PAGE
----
OCD is defined by a pattern of unwanted thoughts and fears (Obsessions) that lead to repetitive behaviors (Compulsions). These compulsive thoughts and behaviors interfere with daily life and cause severe distress.
You might try to suppress or ignore your Obsessions, but doing so only makes you feel more upset and anxious. In the end, you become compelled to engage in compulsive behaviors in an effort to reduce your stress. Despite attempts to suppress or ignore bothersome thoughts or urges, they persist. This feeds the OCD cycle, which results in more ritualistic behavior.
If you want to learn more about Obsessive-Compulsive Disorder (OCD), consider collaborating with the best Clinical Research Organization in Michigan to better understand the condition.
What are the Types of OCD?
Although there is no particular classification of the various forms of OCD, experts frequently divide the OCD symptoms into several subtypes:
- Cleaning and contamination
- Fear of harm
- The collection or hoarding
- Unwanted sexual, violent, or other taboo thoughts
One of these subtypes may primarily describe your symptoms, or your symptoms may fit into more than one category. The unofficial status of these subtypes may be due to the fact that symptoms frequently don’t fall neatly into one category.
What are the Symptoms of OCD?
Obsessions and Compulsions are the two main types of OCD symptoms. Obsessions and Compulsions are common among OCD sufferers, though some only experience one or the other.
These symptoms are not just momentary or transient. Even minor symptoms can consume at least an hour of your day and have a big impact on your daily activities.
Your capacity to concentrate in class or finish tasks at work may be impacted by obsessions or compulsions. You might even be unable to go to work, school, or anywhere else because of them.
You may be aware that the compulsive behaviors won’t actually stop the obsessive thoughts from occurring or that the obsessive thoughts aren’t true. All the same, they frequently feel out of control.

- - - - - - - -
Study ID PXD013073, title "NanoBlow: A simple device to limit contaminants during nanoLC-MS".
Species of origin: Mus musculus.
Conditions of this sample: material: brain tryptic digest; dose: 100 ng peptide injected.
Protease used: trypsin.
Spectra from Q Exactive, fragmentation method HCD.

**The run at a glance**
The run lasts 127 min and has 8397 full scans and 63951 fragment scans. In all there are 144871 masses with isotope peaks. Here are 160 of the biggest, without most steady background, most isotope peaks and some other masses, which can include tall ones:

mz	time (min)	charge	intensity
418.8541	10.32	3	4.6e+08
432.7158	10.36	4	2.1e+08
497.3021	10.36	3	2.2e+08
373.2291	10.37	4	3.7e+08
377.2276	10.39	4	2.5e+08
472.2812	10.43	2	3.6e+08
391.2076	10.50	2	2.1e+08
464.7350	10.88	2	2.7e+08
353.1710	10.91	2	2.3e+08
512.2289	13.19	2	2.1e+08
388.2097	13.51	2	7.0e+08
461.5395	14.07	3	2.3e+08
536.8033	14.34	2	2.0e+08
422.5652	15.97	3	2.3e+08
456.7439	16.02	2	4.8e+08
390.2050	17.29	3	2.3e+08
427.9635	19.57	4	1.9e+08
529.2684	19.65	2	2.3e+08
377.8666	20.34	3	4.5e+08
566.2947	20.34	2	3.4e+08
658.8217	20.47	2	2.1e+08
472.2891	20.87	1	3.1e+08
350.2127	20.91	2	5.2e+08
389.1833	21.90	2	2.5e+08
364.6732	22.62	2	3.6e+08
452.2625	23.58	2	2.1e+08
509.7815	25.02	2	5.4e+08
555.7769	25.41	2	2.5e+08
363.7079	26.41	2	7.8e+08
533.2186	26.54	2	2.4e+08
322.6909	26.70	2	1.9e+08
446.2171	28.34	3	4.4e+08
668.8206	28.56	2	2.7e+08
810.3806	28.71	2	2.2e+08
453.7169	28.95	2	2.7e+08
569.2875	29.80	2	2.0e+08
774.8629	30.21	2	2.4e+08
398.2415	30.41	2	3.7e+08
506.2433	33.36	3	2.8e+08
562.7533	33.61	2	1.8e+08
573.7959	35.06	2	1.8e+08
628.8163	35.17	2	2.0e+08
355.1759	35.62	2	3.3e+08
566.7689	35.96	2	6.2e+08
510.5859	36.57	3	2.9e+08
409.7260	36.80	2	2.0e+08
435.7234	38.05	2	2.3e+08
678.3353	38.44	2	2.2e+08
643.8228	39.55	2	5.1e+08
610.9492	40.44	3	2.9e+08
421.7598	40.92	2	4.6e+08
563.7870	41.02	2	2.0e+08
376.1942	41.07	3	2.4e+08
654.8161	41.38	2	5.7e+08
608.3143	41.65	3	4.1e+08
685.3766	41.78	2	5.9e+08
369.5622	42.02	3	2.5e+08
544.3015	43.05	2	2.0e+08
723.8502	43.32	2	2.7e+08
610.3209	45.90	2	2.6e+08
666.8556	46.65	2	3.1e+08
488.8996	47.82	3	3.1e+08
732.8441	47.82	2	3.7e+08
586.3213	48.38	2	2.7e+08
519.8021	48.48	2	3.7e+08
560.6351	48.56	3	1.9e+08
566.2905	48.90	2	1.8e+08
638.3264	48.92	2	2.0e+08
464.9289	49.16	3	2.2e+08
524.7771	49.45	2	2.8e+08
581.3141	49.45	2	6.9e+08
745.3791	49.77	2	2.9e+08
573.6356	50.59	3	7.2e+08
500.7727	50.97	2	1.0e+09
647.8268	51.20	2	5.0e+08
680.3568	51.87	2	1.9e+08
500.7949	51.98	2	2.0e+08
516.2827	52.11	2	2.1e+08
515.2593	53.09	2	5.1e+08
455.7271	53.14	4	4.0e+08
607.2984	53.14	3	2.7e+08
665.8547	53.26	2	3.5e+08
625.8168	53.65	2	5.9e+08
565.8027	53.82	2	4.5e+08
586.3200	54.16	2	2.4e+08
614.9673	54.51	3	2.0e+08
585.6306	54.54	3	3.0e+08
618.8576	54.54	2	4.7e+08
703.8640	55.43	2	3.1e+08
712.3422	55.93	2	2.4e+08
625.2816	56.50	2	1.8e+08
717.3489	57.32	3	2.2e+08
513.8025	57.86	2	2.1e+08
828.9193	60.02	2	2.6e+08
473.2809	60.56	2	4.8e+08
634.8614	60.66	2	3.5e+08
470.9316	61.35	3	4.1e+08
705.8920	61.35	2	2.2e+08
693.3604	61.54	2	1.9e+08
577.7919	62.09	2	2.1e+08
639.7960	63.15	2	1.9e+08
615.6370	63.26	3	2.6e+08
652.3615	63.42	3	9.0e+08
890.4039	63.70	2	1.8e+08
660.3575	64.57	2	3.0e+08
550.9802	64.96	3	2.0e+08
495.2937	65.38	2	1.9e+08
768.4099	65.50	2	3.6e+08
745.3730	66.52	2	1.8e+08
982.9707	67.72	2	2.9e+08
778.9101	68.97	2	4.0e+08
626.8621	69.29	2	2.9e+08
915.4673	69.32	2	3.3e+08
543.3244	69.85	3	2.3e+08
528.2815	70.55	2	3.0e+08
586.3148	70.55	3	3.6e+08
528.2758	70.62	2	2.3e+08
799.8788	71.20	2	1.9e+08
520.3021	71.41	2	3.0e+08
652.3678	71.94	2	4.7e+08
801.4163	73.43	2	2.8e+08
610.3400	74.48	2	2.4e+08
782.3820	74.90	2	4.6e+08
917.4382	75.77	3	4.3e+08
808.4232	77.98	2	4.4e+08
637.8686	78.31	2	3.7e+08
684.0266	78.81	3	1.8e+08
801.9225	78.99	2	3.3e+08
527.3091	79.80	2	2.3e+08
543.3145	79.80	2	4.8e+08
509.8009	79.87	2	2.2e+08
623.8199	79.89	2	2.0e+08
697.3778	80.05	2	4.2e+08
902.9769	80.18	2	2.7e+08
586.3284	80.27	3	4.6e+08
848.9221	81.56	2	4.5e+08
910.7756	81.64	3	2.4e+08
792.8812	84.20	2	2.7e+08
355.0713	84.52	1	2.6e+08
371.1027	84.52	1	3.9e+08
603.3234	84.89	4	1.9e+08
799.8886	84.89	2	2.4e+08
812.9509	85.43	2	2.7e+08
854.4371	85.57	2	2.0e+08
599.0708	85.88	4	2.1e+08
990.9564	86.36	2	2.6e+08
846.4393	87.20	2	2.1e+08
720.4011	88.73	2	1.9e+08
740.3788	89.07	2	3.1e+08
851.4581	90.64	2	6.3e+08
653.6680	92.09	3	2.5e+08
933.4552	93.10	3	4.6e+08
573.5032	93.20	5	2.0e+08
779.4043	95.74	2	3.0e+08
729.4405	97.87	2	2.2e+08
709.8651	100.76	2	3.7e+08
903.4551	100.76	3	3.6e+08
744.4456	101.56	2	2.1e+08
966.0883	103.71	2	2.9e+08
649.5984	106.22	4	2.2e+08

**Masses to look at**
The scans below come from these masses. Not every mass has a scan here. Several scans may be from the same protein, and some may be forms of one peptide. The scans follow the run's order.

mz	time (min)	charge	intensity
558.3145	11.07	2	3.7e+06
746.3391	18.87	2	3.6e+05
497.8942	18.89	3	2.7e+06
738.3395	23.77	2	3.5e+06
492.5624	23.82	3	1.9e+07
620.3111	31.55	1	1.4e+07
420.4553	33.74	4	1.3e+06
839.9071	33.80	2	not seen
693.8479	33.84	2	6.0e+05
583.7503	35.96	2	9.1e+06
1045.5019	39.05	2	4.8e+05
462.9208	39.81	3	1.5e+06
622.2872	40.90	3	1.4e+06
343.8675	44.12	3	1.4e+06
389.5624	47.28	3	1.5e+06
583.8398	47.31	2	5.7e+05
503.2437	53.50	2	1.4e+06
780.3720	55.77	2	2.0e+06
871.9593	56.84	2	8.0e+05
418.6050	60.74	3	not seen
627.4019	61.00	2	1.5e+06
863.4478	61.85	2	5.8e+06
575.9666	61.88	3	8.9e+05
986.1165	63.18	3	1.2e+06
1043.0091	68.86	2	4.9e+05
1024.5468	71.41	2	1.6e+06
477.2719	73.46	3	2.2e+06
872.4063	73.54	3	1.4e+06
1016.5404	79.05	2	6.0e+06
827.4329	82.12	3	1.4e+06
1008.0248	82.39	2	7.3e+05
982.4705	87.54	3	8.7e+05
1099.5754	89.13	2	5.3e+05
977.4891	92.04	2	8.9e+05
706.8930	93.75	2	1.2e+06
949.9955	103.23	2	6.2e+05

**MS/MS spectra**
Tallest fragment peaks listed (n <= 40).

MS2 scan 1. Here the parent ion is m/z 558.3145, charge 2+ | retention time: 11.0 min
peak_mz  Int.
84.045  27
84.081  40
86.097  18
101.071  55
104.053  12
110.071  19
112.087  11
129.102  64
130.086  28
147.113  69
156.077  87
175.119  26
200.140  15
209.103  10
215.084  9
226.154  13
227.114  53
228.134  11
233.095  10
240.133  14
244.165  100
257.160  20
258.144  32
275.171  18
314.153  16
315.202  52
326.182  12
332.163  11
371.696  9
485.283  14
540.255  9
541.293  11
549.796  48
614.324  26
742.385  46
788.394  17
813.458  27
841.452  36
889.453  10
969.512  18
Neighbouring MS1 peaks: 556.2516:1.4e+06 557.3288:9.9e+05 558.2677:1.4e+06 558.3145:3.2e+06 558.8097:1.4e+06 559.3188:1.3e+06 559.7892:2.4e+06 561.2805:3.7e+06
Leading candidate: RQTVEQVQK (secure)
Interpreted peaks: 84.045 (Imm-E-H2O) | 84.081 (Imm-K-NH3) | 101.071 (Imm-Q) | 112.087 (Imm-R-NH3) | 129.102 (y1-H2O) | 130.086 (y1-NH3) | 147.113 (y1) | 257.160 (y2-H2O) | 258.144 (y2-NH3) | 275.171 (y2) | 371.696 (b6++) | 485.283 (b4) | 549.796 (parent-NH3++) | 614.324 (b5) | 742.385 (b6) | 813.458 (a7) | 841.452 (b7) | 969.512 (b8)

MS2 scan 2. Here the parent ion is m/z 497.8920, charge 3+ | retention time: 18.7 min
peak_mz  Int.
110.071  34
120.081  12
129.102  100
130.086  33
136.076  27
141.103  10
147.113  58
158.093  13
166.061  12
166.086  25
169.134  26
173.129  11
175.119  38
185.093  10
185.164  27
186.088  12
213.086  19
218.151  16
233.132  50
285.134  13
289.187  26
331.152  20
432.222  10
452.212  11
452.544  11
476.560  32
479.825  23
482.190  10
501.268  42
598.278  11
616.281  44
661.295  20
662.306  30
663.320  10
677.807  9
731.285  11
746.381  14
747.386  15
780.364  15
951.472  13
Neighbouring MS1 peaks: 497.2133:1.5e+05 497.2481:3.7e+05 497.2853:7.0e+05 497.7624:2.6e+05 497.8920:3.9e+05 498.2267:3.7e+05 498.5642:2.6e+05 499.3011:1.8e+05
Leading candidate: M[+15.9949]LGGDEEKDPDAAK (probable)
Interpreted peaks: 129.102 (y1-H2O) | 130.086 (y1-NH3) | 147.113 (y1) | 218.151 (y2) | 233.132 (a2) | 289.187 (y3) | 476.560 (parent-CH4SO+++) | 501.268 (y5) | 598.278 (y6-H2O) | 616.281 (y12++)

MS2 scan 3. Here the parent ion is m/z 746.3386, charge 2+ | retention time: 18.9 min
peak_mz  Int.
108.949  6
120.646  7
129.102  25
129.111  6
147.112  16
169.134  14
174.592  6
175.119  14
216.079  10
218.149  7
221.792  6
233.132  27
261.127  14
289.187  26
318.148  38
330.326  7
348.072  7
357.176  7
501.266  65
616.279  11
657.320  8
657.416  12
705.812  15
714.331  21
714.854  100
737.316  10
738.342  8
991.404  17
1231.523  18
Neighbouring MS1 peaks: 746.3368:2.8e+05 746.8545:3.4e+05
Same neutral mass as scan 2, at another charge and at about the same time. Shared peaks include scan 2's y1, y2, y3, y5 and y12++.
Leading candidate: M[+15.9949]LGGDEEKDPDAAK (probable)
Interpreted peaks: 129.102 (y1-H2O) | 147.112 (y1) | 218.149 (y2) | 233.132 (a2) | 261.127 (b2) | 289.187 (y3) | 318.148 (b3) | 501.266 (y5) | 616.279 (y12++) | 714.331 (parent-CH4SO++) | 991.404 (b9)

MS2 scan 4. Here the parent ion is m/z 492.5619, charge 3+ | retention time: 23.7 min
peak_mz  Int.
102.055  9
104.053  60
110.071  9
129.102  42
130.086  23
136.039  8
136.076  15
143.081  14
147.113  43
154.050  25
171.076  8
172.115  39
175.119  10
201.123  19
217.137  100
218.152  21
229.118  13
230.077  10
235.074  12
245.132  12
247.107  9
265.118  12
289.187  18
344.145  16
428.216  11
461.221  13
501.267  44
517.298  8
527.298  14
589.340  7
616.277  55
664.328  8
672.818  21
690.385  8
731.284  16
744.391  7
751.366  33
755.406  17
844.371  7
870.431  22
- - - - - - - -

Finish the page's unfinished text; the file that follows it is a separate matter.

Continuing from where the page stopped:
What Causes OCD?
OCD symptoms root cause is unclear. A variety of factors, such as the following, could be involved:
- If you have a family member with OCD, you are more likely to also develop it, possibly due to genetics.
- Some OCD sufferers have serotonin levels that are abnormally low or regions of their brains that are unusually active.
- OCD may be more prevalent in people who have experienced bullying, abuse, or neglect, and it occasionally develops following a significant life event, such as childbirth or a bereavement.
- Neat, methodical, meticulous people with high personal standards may be more likely to develop OCD. People who are typically anxious or who have a strong sense of personal accountability may also be more likely to develop OCD.
What are the Risk Factors for OCD?
These consist of:
Trauma or Stress: You may be more likely to develop OCD or experience worsening symptoms if you are under a lot of stress at work, school, home, or in your personal relationships.
Personality: OCD may be influenced by certain personality traits, such as the inability to deal with uncertainty, strong feelings of responsibility, or perfectionism. There is some disagreement, though, as to whether these are rigid learned behaviors that can’t be changed or more adaptable ones.
Childhood abuse: The likelihood of developing the condition is higher in children who have experienced abuse or other traumatic childhood events, such as bullying or extreme neglect.